For almost anything in life, taking the first step is the hardest. No matter how prepared you think you are, taking the first step at anything new, is always the hardest thing to do. Whether you’re learning a new language or starting a new job, the initial hurdle is half of the battle. When it comes to investing, it is no different. Whether you want to invest £500 or £5000. If you have never done it before, it can be overwhelming and intimidating to figure out how to start.
Here are a few tips on how to start investing with little or no experience.
The first step is to do away with a few preconceived ideas. You do not need to have thousands of pounds or dollars or whatever currency you own to start investing. You also do not need to have an intricate understanding of the stock market nor do you need to be a trader on the stock exchange floor. None of these are a prerequisite to start investing. The reality though, is the earlier you start investing, the better. As an investor, you may need to seek advice from a financial advisor and be comfortable accepting the risk that as with all investment, your capital is at risk.
When it comes to options, there are a range of investment products out there, but the most common and easy to access are stocks and bonds.
Here is the lowdown on both:
Stocks (also referred to as ‘shares’) represent the partial ownership of a company. When you buy stocks, you are buying a slice of a company; the size of the slice, is dependent on how much stock you buy. When it comes to investing in stocks, diversification is really important, because stocks can be volatile; so in order to protect your investment, it is best to invest across several industries to manage your risk.
Bonds are a loan from you to the government or a company. In other words, they are in debt to you when you buy a bond, and they will pay you back with a fixed percentage of interest after a set period of time. This is why they are known as ‘fixed income instruments’. A government bond is a debt security issued by a government to support government spending and obligations. Government bonds can pay periodic interest payments called coupon payments. Government bonds issued by national governments are often considered low-risk investments since the issuing government backs them. Bonds will usually include a bond rating — which is credit scoring schemed used to judge the quality and creditworthiness of a bond. The higher a bond’s rating, the lower the interest rate it will carry, all else equal. Although the less risky of the two, they are not completely risk-free, as in the case where a company goes bust during a bond period, interest payments will cease and you may not get back your initial investment.That being said, bonds are mostly predictable.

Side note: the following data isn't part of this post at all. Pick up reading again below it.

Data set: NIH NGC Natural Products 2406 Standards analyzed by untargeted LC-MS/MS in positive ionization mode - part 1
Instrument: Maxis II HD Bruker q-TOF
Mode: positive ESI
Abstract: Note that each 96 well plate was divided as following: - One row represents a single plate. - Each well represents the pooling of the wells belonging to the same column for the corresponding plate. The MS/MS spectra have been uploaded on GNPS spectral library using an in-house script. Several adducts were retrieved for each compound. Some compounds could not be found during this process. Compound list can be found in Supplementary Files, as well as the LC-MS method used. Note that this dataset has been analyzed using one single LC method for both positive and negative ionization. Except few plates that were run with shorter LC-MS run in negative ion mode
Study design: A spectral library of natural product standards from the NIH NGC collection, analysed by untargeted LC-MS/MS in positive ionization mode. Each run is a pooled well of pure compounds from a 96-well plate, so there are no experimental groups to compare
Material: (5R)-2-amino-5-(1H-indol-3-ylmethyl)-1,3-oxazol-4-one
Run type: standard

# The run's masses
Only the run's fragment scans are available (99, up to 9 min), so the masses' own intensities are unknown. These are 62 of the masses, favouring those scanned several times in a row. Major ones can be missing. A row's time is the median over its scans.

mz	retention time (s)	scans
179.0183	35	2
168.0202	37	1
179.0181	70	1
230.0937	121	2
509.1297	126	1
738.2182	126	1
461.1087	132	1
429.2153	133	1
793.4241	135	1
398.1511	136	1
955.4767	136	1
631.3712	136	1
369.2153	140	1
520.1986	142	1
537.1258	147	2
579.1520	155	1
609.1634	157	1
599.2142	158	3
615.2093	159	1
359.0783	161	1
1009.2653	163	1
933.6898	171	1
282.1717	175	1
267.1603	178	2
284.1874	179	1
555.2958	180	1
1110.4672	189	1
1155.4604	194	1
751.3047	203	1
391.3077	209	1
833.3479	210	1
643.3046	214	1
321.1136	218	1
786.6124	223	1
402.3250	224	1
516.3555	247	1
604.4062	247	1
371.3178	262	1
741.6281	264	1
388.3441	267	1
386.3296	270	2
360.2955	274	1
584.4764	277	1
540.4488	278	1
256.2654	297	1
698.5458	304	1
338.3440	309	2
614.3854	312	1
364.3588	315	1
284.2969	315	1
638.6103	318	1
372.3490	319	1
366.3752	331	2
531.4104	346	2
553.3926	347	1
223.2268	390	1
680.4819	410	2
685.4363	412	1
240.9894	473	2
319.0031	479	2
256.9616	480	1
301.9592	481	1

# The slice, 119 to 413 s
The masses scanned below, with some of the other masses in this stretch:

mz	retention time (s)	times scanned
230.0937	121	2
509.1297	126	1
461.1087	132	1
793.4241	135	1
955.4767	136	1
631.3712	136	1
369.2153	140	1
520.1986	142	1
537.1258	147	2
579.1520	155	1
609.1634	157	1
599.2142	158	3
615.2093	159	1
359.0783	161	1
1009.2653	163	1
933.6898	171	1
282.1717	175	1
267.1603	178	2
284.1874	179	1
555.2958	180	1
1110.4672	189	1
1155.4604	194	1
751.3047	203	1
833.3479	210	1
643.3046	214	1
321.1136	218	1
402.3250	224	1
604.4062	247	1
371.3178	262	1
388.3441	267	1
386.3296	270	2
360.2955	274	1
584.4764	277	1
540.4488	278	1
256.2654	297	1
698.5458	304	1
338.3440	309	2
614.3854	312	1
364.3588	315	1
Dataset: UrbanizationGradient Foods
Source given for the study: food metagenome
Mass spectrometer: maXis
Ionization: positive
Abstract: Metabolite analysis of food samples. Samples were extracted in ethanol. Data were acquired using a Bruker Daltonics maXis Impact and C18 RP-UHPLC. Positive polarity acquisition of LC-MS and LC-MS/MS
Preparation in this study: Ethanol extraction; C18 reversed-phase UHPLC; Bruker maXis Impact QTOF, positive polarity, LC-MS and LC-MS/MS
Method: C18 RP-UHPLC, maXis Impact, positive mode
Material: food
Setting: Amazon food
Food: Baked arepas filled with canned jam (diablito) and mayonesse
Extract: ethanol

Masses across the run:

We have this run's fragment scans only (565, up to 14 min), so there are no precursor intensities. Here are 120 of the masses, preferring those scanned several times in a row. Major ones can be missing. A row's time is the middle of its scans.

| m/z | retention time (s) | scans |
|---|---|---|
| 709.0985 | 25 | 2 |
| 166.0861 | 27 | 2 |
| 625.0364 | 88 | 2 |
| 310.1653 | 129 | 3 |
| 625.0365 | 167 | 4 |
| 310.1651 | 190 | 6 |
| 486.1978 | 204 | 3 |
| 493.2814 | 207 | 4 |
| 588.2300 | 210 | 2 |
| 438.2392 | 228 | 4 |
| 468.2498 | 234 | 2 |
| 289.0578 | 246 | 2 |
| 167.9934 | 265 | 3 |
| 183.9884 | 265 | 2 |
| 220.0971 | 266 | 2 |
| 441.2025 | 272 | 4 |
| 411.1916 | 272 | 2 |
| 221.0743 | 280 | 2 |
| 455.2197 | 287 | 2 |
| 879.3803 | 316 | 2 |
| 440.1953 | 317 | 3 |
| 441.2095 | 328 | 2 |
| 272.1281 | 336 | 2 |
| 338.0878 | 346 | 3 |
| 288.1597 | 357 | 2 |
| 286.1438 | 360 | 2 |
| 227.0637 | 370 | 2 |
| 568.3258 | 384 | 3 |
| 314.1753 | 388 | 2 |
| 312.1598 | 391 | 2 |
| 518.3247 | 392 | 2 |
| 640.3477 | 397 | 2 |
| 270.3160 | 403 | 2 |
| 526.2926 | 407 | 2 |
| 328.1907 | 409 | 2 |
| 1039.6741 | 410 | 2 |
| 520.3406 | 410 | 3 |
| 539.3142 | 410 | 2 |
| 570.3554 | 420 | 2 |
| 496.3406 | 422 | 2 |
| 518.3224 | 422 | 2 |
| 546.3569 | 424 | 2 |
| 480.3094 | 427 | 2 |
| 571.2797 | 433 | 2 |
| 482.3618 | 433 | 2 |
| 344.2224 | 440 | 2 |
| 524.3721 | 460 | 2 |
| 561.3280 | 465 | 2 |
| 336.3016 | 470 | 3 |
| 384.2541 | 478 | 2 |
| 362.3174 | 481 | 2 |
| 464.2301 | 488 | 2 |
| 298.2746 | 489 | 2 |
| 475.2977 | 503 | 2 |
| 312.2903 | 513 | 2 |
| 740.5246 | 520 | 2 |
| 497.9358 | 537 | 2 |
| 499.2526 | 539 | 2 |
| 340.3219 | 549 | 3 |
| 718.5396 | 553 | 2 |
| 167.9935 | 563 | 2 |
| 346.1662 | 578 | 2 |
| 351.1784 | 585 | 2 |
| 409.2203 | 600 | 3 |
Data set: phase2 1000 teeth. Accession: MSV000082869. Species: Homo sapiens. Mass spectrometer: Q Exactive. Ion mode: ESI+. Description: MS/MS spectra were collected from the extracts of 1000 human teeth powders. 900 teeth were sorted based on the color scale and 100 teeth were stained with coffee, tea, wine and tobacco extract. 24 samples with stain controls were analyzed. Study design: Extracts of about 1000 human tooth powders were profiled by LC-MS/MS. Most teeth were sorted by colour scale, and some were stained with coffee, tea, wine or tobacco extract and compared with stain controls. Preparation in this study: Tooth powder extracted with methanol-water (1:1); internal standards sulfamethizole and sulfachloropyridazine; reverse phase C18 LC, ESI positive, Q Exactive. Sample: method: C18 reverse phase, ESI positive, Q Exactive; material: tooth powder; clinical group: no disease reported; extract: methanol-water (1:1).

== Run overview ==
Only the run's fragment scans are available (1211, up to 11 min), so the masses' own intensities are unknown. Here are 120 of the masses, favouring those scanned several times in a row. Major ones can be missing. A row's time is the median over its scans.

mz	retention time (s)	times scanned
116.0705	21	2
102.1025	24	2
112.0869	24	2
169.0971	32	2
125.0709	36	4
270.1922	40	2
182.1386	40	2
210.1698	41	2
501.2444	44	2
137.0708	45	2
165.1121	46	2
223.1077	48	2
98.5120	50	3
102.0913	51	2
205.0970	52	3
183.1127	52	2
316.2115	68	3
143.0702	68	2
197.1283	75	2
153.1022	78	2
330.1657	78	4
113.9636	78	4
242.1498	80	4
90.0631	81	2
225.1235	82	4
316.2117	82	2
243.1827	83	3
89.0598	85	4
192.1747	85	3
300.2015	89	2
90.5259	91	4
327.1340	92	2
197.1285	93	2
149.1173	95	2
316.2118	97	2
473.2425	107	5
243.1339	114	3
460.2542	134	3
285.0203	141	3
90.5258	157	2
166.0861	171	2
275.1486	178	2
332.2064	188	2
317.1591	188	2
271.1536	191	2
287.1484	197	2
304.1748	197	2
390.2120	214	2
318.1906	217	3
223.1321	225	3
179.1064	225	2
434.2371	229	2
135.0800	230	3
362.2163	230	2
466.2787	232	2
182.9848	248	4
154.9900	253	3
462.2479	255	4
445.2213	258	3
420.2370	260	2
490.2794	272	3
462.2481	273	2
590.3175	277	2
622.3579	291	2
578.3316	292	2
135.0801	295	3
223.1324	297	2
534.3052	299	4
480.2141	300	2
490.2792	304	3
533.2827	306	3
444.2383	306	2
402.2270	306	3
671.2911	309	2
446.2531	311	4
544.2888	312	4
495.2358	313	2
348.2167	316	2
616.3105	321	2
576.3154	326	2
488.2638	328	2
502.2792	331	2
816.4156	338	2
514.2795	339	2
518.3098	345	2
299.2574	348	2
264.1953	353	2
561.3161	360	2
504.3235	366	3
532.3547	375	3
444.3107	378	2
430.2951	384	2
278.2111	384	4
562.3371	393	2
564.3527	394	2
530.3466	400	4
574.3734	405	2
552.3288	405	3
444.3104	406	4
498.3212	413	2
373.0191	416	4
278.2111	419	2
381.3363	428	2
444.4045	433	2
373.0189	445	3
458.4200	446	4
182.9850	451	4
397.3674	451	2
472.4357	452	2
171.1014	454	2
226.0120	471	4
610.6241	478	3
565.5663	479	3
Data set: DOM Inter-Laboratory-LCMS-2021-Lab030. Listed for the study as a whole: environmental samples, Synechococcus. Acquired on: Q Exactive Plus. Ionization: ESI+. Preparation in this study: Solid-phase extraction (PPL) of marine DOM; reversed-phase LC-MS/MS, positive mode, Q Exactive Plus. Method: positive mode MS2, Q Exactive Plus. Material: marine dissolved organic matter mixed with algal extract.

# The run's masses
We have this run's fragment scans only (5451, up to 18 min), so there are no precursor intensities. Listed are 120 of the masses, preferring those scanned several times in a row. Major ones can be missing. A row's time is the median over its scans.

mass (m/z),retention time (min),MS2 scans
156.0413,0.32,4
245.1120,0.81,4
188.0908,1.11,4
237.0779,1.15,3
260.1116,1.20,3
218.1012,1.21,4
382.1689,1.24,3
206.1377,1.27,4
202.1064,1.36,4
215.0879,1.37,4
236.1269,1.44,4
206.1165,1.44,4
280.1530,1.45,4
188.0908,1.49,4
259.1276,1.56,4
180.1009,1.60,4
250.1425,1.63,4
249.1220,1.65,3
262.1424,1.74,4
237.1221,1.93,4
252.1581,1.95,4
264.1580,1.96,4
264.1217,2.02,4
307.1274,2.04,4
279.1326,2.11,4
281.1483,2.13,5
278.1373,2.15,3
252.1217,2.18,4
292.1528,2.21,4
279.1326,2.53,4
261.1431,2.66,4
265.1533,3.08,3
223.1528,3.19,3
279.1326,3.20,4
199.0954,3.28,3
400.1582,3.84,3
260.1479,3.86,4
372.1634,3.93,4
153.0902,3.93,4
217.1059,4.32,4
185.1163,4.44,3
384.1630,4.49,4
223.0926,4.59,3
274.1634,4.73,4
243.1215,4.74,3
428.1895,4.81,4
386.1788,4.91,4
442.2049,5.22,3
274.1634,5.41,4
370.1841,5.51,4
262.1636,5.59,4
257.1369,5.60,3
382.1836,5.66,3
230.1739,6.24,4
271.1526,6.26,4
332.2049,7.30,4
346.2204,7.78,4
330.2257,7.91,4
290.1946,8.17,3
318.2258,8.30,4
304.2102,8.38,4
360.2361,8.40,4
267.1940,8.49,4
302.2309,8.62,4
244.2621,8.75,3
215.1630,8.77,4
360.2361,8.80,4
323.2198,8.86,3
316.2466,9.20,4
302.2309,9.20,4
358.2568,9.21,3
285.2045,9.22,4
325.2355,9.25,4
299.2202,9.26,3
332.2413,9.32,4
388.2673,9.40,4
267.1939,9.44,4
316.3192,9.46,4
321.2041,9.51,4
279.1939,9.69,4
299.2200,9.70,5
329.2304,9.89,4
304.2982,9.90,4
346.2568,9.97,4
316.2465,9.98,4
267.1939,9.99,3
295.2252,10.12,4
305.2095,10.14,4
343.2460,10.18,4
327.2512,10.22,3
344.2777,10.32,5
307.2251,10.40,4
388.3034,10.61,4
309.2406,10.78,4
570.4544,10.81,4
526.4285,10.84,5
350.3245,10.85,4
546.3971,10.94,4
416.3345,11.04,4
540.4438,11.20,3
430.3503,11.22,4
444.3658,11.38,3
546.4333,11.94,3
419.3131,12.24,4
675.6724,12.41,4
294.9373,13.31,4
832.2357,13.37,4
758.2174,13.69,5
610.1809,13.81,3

To invest in stock and bonds, you have a few options: by buying individually from a company, government or through a fund. With individual shares, you pick the companies you would like to invest in and may get a regular share of its profits (known as ‘dividends’). Funds involve investing in bonds or shares in a collection of companies. Some funds also invest in other assets like property and alternative investments. By investing in a fund, you effectively diversify your portfolio and reduce your risk, in the event that one of the companies within the fund should perform better than another. There are different types of funds, the two most common of which are :
● Actively managed funds — are usually managed by an expert fund manager or a team of fund managers who decide what to invest in and how many shares to buy and sell.
● Tracker funds — also known as ‘passive funds’, track a specific index like the S&P 500, the stocks in an index are fixed, not manually picked, and replicate the performance of a stock market index. Exchange traded funds (ETFs) are a type of tracker fund which are listed on a stock exchange, so you can buy or sell them any time the market is open.
It’s tempting to try to time the market, but it’s almost impossible and even the most experienced investors get it wrong. By pulling out of the market as soon as a fund dips or trying to second-guess when a fund will reach its peak, you could lose out on sharp recoveries or see the price go down again.
Instead, you should invest on a regular basis — in investment lingo this is called ‘dollar-cost averaging’. This allows you to smoothen out any ups and downs, and spread your risk across several entries.
While stocks and bonds are both investment options, they are quite different. With stocks, you buy equity in a business and own a part of it, while with bonds, you are essentially lending money (to a company or a government) to be paid back with interest at a later date.
When it comes to deciding between stocks and bonds, it all boils down to risk. If you are comfortable with taking high risk which has the potential to yield higher returns, then stocks are a great option. If you want a safer, predictable investment option, then bonds may be a good option. That being said, most people have a portfolio that includes a combination of both. The proportion of stocks and bonds in your portfolio depends on how much you are willing to invest and how big of a risk you are willing to take. It’s worth noting that even when investing in bonds, there are no risk-free investments and your capital is at risk.
Funds available on Wealth8 will always contain a balanced mix of stocks and bonds. The mix of products will be dependent on the risk profile of the fund. There is no guarantee that the Fund will perform as expected and remain within a certain risk volatility profile.
When investing, the value of your investment may rise or fall and there are no guarantees you will get back all the capital you have invested.